A salt dome is a geologic formation caused by a phenomenon known as diapirism, in which lighter materials force their way up through denser ones. Salts and other evaporated minerals are generally lighter than the sedimentary rock which surrounds them, and as a result, salt has a tendency to well up, creating a visible bulge in the surface of the earth which is often capped with a layer of rock. Salt domes have been utilized by humans for centuries as readily available supplies of salt, since they typically contain a high concentration of halite, otherwise known as table salt.
The formation of a salt dome takes centuries. It starts with the formation of an isolated marine inlet, which slowly evaporates, concentrating the salts. Geologists believe that these inlets must be flooded and evaporated several times to reach the concentration of salt needed to create a salt dome. Once a large deposit of salts is created, sediments are deposited over the salt as the centuries progress, but the salt will continue drifting to the top, because it is less dense than the sediments around it. As a result, the salt creates a distinctive bulge, and it appears to be boring its way through the surrounding rock when viewed in cross-section.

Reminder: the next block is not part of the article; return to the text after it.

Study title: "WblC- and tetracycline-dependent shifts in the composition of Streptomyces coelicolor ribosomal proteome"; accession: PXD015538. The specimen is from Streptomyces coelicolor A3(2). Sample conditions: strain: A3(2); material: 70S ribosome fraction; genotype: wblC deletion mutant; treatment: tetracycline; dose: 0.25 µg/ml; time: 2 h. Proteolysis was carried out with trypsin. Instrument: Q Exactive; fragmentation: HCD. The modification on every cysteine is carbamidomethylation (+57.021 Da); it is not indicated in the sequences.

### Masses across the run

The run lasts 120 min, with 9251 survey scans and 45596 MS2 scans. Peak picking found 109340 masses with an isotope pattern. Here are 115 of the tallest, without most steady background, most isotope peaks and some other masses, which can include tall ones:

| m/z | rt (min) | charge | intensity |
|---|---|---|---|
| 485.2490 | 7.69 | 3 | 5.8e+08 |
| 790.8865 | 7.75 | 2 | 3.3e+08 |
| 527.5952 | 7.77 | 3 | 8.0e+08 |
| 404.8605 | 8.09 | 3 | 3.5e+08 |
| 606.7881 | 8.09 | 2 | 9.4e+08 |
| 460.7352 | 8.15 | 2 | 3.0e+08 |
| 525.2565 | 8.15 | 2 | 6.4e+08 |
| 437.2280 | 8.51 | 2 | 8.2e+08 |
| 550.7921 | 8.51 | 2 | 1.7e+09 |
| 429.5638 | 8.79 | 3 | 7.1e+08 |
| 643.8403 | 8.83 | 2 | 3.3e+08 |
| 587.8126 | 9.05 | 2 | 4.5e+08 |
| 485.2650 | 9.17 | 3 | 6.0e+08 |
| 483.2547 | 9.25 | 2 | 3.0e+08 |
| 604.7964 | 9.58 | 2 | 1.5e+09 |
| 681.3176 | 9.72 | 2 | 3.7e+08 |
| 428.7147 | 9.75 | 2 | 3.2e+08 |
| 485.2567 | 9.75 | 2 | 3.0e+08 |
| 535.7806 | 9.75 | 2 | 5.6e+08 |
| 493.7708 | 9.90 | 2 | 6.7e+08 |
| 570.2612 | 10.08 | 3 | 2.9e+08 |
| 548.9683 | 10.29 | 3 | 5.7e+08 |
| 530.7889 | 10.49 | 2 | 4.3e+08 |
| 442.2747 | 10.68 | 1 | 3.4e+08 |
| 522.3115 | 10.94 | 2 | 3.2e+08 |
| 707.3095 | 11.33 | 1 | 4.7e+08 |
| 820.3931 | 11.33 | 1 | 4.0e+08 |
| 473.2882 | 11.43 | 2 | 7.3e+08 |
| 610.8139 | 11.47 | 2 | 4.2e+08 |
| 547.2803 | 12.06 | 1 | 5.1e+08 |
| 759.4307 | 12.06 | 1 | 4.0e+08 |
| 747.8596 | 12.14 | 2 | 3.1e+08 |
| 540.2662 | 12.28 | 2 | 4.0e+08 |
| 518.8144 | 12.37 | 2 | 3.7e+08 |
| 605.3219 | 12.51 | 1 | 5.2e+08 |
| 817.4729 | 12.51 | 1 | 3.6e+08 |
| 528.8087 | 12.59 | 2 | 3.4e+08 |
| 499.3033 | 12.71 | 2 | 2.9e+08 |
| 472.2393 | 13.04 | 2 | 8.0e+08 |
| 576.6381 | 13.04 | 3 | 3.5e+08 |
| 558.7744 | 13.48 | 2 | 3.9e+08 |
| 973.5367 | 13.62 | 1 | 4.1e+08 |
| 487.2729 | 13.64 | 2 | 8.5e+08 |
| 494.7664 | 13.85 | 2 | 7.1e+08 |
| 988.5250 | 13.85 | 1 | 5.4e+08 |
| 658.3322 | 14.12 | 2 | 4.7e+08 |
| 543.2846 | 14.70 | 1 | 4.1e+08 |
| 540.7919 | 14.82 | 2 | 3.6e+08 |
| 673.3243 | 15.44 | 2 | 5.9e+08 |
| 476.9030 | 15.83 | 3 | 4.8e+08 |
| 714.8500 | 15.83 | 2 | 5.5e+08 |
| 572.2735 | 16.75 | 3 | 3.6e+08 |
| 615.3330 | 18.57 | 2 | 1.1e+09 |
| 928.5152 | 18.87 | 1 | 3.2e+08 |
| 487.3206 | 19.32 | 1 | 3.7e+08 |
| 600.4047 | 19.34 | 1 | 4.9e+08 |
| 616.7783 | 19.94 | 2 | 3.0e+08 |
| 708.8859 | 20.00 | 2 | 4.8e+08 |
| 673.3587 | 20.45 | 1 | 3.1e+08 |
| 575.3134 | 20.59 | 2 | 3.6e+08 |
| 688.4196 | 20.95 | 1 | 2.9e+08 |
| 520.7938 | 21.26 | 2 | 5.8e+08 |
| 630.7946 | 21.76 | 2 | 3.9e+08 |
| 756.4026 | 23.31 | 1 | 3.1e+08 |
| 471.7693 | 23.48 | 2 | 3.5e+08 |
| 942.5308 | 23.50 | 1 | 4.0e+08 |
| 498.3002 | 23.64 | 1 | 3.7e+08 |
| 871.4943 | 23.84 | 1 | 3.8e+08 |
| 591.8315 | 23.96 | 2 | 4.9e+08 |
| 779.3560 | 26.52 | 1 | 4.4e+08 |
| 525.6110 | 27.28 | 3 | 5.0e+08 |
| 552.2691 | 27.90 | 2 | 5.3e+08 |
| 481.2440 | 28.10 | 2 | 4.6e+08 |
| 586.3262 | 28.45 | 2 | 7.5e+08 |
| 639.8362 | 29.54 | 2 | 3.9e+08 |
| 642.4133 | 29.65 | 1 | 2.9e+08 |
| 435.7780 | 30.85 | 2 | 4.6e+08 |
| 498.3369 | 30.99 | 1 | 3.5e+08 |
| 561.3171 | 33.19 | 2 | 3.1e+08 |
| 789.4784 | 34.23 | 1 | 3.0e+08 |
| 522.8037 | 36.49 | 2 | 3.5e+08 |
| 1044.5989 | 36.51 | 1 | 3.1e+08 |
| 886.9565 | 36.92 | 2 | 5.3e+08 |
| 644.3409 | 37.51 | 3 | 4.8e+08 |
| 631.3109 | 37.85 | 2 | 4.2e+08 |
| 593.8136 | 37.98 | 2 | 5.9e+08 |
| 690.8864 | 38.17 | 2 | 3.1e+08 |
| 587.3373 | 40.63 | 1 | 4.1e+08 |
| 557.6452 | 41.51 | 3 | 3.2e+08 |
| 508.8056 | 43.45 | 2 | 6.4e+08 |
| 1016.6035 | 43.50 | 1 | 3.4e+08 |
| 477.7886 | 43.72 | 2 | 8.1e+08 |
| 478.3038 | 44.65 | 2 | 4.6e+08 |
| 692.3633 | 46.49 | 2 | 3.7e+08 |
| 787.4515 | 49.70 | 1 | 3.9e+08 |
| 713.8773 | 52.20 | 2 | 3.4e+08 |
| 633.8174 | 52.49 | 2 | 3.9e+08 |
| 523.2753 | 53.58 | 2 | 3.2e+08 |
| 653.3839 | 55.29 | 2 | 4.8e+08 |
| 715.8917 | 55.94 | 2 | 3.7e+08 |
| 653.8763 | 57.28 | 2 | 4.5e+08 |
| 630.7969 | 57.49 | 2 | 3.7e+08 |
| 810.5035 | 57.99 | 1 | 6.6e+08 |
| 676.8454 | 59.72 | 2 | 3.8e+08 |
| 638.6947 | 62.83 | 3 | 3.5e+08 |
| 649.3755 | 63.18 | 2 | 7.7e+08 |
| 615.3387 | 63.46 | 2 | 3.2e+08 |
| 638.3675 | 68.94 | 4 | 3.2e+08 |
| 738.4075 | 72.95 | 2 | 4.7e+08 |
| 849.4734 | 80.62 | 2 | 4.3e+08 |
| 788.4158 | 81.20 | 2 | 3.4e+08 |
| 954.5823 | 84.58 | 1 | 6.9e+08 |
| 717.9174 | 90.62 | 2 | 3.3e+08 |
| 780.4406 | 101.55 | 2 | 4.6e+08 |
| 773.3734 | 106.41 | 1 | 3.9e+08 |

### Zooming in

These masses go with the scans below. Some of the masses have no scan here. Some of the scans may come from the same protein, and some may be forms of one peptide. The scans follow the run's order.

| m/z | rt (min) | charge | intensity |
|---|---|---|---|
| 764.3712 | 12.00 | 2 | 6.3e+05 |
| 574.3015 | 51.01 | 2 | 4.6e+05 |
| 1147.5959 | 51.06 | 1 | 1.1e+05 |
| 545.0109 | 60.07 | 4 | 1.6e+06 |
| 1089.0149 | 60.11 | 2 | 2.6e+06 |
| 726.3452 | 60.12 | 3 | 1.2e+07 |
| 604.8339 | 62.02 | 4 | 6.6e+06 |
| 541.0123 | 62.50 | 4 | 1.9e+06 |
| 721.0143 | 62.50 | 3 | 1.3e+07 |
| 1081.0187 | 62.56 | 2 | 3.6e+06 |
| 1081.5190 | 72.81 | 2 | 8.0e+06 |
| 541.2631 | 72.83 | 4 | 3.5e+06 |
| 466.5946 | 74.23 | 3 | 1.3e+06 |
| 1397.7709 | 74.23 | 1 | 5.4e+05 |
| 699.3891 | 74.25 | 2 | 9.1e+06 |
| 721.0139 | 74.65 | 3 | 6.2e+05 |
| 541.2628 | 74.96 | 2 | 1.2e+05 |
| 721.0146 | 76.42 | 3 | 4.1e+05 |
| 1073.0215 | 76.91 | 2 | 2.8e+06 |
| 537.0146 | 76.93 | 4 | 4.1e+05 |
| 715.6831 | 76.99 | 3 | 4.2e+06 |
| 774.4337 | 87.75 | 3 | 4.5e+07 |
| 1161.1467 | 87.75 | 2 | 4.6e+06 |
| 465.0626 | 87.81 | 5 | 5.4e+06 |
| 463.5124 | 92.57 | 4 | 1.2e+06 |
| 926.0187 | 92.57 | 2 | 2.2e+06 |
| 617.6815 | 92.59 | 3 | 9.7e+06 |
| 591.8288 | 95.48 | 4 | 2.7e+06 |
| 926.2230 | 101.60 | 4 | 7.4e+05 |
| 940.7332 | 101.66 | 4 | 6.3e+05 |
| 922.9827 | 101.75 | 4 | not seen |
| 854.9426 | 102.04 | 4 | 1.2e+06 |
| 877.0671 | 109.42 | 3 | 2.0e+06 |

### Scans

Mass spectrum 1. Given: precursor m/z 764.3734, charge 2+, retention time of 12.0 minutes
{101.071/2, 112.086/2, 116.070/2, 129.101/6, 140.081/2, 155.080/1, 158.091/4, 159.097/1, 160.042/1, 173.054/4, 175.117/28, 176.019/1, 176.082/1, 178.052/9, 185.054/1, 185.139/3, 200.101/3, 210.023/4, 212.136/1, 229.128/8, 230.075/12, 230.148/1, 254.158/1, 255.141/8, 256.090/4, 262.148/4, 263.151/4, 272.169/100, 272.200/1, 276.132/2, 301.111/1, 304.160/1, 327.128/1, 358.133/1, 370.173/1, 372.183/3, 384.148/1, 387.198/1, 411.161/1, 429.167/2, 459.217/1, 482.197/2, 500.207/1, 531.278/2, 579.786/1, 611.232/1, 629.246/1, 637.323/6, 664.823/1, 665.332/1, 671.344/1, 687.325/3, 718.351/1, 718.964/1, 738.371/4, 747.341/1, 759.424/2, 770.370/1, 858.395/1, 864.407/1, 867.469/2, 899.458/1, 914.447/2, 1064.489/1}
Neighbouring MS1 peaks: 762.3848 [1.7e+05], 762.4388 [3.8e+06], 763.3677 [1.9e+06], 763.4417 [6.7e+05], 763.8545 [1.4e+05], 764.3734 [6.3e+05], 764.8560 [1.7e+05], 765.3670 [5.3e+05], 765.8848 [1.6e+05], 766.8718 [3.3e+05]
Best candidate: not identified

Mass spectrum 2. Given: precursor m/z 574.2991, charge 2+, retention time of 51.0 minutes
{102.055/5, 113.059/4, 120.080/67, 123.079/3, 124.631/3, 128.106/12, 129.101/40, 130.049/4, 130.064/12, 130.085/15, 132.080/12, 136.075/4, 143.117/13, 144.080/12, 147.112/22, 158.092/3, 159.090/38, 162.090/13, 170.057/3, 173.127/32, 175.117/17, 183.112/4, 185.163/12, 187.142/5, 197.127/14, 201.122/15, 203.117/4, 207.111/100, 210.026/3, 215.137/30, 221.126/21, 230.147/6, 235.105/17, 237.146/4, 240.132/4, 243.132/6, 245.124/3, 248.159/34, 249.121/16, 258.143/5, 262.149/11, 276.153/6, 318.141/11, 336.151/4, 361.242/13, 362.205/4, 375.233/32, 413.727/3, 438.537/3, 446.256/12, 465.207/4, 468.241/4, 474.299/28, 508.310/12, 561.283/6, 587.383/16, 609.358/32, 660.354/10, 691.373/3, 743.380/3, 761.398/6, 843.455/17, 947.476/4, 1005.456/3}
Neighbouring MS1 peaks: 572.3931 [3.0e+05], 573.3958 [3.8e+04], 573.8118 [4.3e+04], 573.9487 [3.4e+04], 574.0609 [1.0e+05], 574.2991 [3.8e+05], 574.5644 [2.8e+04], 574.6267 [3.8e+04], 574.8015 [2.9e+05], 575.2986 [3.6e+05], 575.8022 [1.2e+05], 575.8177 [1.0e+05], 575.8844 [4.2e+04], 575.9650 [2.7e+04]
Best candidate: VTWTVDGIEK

Salt domes can be found all over the world, in a wide variety of settings. Some are in isolated desert environments, testifying to the fact that these regions were once covered in water, while others are in marshes and swamps near the ocean. Historically, salt domes have been mined for their cargo of salt, and they also have other economic uses which can make ownership or control of a salt dome extremely profitable.
Many salt domes contain pockets of oil and natural gas, which become trapped as the salt rises. These deposits have nowhere to go until they are drilled, and they can be quite significant. Salt is also an extremely stable storage medium, leading some companies to use salt domes to store deposits of fuel and natural gas; it has been suggested that nuclear waste could potentially be stored in salt domes as well, since salt is inert and very stable.
An incomplete salt dome is known as a salt pillow, and salt domes can turn into salt glaciers, huge deposits of salt which actually move across the surface of the Earth, typically when the ground and the salt are lubricated by rain.